DIY: Ode to Spring Bouquet by

Issue 12 · Spring Forward · March 26, 2014

DIY: Ode to Spring Bouquet

Issue 12 · Spring Forward · March 26, 2014

Even for the most hardy, hibernal enthusiasts among us, this winter in New England has gone on way too long. We're still awaiting the first buds, the emergence of tiny green shoots from the frozen ground. Fed up, I decided to take matters into my own hands. If Mother Nature was not going to bring spring to me, I was going out to get it myself.

Thus I donned parka and hat, cranked the heat in the car, and headed to Winston Flowers to see what springtime offerings they had in store. A ranunculus, two lilacs, several sweet peas, and sundry other fresh selects later, I had the makings of the quintessential vernal arrangement. I'm calling it my Ode to Spring.

Photography by Justine Hand.


Above: My visit to Winston Flowers happened to coincide with St. Patrick's Day, so there were plenty of lively greens to chose among. To conjure the fresh, verdant and carefree feeling of spring, I mingled bud-green vibernum with informal white lisianthus, sweeping lilacs, and romantic ranunculus. To these I added breezy white sweet peas and others in a playful shade of pink. 


Above: All my flowers received a fresh cut before I placed them in cool water. To achieve the long diagonal cut that helps woody stems such as lilac and vibernum absorb more water, I used a sharp knife to shave the stem away.


Above: Bright green viburnum, white and lime lisianthus, and white lilac form the base of my bouquet.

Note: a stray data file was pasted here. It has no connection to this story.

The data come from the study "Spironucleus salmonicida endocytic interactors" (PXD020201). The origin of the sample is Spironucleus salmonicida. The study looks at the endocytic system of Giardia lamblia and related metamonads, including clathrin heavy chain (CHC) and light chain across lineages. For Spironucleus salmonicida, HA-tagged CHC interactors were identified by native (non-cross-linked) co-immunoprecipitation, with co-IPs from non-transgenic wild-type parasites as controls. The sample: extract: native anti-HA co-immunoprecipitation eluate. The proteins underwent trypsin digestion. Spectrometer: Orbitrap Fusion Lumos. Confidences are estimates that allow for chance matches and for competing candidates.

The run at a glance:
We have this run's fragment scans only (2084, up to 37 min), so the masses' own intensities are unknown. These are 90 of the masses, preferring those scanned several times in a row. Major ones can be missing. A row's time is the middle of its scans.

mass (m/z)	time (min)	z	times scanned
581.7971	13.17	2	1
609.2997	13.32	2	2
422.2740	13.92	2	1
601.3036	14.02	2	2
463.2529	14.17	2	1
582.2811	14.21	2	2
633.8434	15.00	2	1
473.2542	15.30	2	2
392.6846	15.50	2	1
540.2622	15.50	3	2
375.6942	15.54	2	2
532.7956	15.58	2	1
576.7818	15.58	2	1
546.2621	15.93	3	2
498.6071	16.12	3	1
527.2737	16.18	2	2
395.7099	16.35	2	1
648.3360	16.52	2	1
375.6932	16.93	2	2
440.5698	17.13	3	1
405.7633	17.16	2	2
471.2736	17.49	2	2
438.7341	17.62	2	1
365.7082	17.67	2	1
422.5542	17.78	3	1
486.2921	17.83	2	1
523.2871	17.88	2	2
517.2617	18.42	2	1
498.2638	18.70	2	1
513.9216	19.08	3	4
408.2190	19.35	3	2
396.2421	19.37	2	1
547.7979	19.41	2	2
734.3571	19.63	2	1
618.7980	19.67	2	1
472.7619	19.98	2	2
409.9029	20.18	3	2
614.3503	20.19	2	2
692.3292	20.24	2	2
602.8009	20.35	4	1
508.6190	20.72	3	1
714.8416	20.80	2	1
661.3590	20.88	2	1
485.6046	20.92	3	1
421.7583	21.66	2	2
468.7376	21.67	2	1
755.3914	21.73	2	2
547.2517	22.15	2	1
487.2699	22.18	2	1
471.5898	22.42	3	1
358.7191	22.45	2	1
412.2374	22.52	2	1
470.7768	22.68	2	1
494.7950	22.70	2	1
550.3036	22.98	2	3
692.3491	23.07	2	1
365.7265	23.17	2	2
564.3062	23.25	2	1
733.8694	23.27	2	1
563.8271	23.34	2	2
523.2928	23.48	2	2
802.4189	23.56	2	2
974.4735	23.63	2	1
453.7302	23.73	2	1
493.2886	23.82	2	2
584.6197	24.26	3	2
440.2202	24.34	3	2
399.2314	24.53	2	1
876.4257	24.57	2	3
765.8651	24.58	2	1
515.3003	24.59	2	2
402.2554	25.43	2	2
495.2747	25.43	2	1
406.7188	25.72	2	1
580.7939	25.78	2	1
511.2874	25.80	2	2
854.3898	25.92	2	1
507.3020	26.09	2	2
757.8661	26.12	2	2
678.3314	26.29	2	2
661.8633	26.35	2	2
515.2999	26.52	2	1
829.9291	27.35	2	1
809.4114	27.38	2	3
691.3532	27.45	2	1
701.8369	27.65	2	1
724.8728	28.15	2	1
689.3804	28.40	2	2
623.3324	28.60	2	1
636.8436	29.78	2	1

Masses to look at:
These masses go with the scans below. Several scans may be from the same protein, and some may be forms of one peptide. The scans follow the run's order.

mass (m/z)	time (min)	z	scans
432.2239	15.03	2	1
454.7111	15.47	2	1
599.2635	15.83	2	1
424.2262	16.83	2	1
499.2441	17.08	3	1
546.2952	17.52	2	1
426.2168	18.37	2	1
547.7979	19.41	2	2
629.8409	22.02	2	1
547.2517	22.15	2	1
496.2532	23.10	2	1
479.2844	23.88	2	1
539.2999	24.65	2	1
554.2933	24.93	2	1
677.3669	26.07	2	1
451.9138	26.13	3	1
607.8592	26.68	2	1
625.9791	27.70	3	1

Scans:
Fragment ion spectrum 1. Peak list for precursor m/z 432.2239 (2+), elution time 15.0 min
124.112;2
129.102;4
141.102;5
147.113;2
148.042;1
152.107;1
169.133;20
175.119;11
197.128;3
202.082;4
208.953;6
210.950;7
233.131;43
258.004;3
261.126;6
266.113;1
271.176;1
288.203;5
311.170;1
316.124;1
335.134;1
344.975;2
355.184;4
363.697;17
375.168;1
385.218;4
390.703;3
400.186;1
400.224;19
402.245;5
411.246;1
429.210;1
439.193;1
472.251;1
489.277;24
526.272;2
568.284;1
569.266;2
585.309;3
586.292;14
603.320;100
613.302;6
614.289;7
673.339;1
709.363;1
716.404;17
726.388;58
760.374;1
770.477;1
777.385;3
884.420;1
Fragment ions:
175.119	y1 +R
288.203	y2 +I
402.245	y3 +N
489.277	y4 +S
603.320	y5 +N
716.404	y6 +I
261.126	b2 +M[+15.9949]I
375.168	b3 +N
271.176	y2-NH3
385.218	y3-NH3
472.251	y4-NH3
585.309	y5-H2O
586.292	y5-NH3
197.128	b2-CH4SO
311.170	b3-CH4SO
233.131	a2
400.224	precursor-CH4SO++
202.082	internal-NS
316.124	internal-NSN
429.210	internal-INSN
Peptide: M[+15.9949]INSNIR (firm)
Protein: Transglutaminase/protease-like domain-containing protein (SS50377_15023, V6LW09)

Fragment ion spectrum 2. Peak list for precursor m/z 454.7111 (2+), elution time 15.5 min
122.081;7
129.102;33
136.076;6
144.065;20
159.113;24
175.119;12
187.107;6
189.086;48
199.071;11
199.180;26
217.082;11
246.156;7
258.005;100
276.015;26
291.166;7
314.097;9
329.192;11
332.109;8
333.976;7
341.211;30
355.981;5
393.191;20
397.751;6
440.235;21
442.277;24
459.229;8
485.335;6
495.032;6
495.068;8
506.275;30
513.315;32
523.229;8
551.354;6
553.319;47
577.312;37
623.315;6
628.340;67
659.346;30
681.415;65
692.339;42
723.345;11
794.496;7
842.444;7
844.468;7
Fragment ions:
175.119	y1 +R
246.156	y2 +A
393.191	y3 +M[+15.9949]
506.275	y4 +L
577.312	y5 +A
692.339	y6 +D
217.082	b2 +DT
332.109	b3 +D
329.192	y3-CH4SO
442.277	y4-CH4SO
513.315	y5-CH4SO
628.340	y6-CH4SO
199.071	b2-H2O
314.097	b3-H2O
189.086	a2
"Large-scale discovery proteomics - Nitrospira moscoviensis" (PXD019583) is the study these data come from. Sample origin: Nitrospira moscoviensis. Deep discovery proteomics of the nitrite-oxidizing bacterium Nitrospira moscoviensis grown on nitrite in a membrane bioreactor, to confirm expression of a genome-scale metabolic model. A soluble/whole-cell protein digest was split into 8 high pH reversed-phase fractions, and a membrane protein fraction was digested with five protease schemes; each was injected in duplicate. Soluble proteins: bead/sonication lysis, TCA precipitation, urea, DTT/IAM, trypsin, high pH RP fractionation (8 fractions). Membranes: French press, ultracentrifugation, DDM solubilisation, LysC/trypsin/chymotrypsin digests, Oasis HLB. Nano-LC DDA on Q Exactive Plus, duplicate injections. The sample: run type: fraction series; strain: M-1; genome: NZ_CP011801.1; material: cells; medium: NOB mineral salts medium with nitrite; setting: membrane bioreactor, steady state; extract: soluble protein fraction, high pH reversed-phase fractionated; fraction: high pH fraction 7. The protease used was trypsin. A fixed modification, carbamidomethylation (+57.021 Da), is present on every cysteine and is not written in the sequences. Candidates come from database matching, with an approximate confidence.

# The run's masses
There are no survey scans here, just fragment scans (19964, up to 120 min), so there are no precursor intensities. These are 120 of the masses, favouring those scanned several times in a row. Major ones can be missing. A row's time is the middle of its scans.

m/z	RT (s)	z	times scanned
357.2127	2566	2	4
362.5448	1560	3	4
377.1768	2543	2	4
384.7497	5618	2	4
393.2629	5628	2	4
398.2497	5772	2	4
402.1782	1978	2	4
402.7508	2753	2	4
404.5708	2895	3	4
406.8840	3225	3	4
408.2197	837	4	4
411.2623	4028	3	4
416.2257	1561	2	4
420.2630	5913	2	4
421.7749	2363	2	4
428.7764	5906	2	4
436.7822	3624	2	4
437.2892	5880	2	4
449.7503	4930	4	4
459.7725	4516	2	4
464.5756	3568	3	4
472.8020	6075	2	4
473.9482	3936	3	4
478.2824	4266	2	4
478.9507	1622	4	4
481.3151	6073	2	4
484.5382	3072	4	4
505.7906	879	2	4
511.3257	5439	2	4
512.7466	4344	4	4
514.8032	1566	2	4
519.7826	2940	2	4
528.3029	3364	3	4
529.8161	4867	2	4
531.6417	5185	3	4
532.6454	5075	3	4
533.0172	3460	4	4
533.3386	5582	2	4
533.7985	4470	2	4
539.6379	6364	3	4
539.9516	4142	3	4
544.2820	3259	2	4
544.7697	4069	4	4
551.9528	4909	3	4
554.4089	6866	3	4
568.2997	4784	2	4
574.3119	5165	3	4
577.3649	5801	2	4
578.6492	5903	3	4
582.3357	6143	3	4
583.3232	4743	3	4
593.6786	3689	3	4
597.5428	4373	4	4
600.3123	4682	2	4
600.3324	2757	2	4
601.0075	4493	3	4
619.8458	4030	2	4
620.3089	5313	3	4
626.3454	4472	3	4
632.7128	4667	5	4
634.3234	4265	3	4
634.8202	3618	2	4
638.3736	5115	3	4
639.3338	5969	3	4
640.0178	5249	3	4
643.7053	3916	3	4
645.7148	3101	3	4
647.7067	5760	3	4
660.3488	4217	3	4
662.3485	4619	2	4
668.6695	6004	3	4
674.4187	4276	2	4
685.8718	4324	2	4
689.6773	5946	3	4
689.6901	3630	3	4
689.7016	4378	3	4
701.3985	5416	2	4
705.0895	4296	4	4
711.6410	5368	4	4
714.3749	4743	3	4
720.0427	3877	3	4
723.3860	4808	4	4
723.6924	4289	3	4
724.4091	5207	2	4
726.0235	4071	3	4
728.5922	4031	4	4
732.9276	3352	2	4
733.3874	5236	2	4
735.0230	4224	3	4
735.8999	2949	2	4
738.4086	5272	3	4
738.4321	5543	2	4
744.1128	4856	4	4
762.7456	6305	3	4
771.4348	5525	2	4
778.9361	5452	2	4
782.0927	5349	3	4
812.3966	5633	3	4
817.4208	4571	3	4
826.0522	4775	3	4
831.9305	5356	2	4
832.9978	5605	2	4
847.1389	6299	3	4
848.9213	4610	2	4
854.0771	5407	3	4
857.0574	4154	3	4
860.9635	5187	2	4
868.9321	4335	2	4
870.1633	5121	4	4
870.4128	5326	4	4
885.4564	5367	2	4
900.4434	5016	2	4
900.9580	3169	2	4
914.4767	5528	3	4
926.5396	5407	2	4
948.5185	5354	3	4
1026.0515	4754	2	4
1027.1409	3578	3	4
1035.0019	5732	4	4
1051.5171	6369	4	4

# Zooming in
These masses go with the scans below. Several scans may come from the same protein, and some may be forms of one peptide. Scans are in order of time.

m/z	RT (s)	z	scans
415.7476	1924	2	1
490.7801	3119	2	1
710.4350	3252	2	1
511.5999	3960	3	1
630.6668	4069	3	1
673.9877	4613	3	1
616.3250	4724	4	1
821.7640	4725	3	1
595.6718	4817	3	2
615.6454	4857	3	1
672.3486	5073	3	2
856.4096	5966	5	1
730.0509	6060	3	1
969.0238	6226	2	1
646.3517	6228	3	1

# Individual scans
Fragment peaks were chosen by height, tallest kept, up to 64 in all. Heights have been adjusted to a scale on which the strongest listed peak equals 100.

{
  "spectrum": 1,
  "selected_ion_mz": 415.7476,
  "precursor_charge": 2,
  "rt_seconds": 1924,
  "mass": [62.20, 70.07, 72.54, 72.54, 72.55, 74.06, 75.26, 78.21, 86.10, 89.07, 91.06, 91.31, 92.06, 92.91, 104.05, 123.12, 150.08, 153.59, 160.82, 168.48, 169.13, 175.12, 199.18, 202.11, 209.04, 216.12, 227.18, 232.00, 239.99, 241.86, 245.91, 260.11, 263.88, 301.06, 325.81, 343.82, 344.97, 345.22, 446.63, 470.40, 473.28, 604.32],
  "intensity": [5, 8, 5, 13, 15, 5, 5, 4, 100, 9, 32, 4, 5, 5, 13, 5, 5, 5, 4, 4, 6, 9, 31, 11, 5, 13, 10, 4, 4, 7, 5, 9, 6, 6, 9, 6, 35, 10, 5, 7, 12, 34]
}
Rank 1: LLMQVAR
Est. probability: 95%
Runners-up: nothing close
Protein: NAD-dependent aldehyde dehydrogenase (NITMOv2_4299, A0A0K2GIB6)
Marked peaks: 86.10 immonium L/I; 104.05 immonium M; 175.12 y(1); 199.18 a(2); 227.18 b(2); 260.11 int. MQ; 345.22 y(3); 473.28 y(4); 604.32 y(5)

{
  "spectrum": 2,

Above: I wanted my bouquet to reflect the airy, carefree abundance of spring, so after adding a lush, white ranunculus and spunky sweet peas, I lifted the bouquet a bit to create a loose and informal structure.


Above: To be honest, after I'd finished the bouquet, I felt it needed a little more warmth and a bit more spike to add and keep the arrangement from being too sweet. A couple of sunset pink tulips from the grocery store did the trick.


Above: Dripping boughs reflect the romance of spring.


Above: The ruffled effect of the soft sweet peas and other petals conjures images of cloth caught by a spring breeze.


Above: On my dining table, My Ode to Spring Bouquet is charming enough to see me through the rest of the cold weather. By the time it fades, perhaps spring will take its place.

N.B.: Next step for conjuring spring in the midst of endless winter: Plant some Hardworking Hellebores That Bloom in the Snow. Or I might just drown my sorrows with an Early Spring Cocktail Party.

Have an opinion? Care to comment? We'd love to hear what you have to say.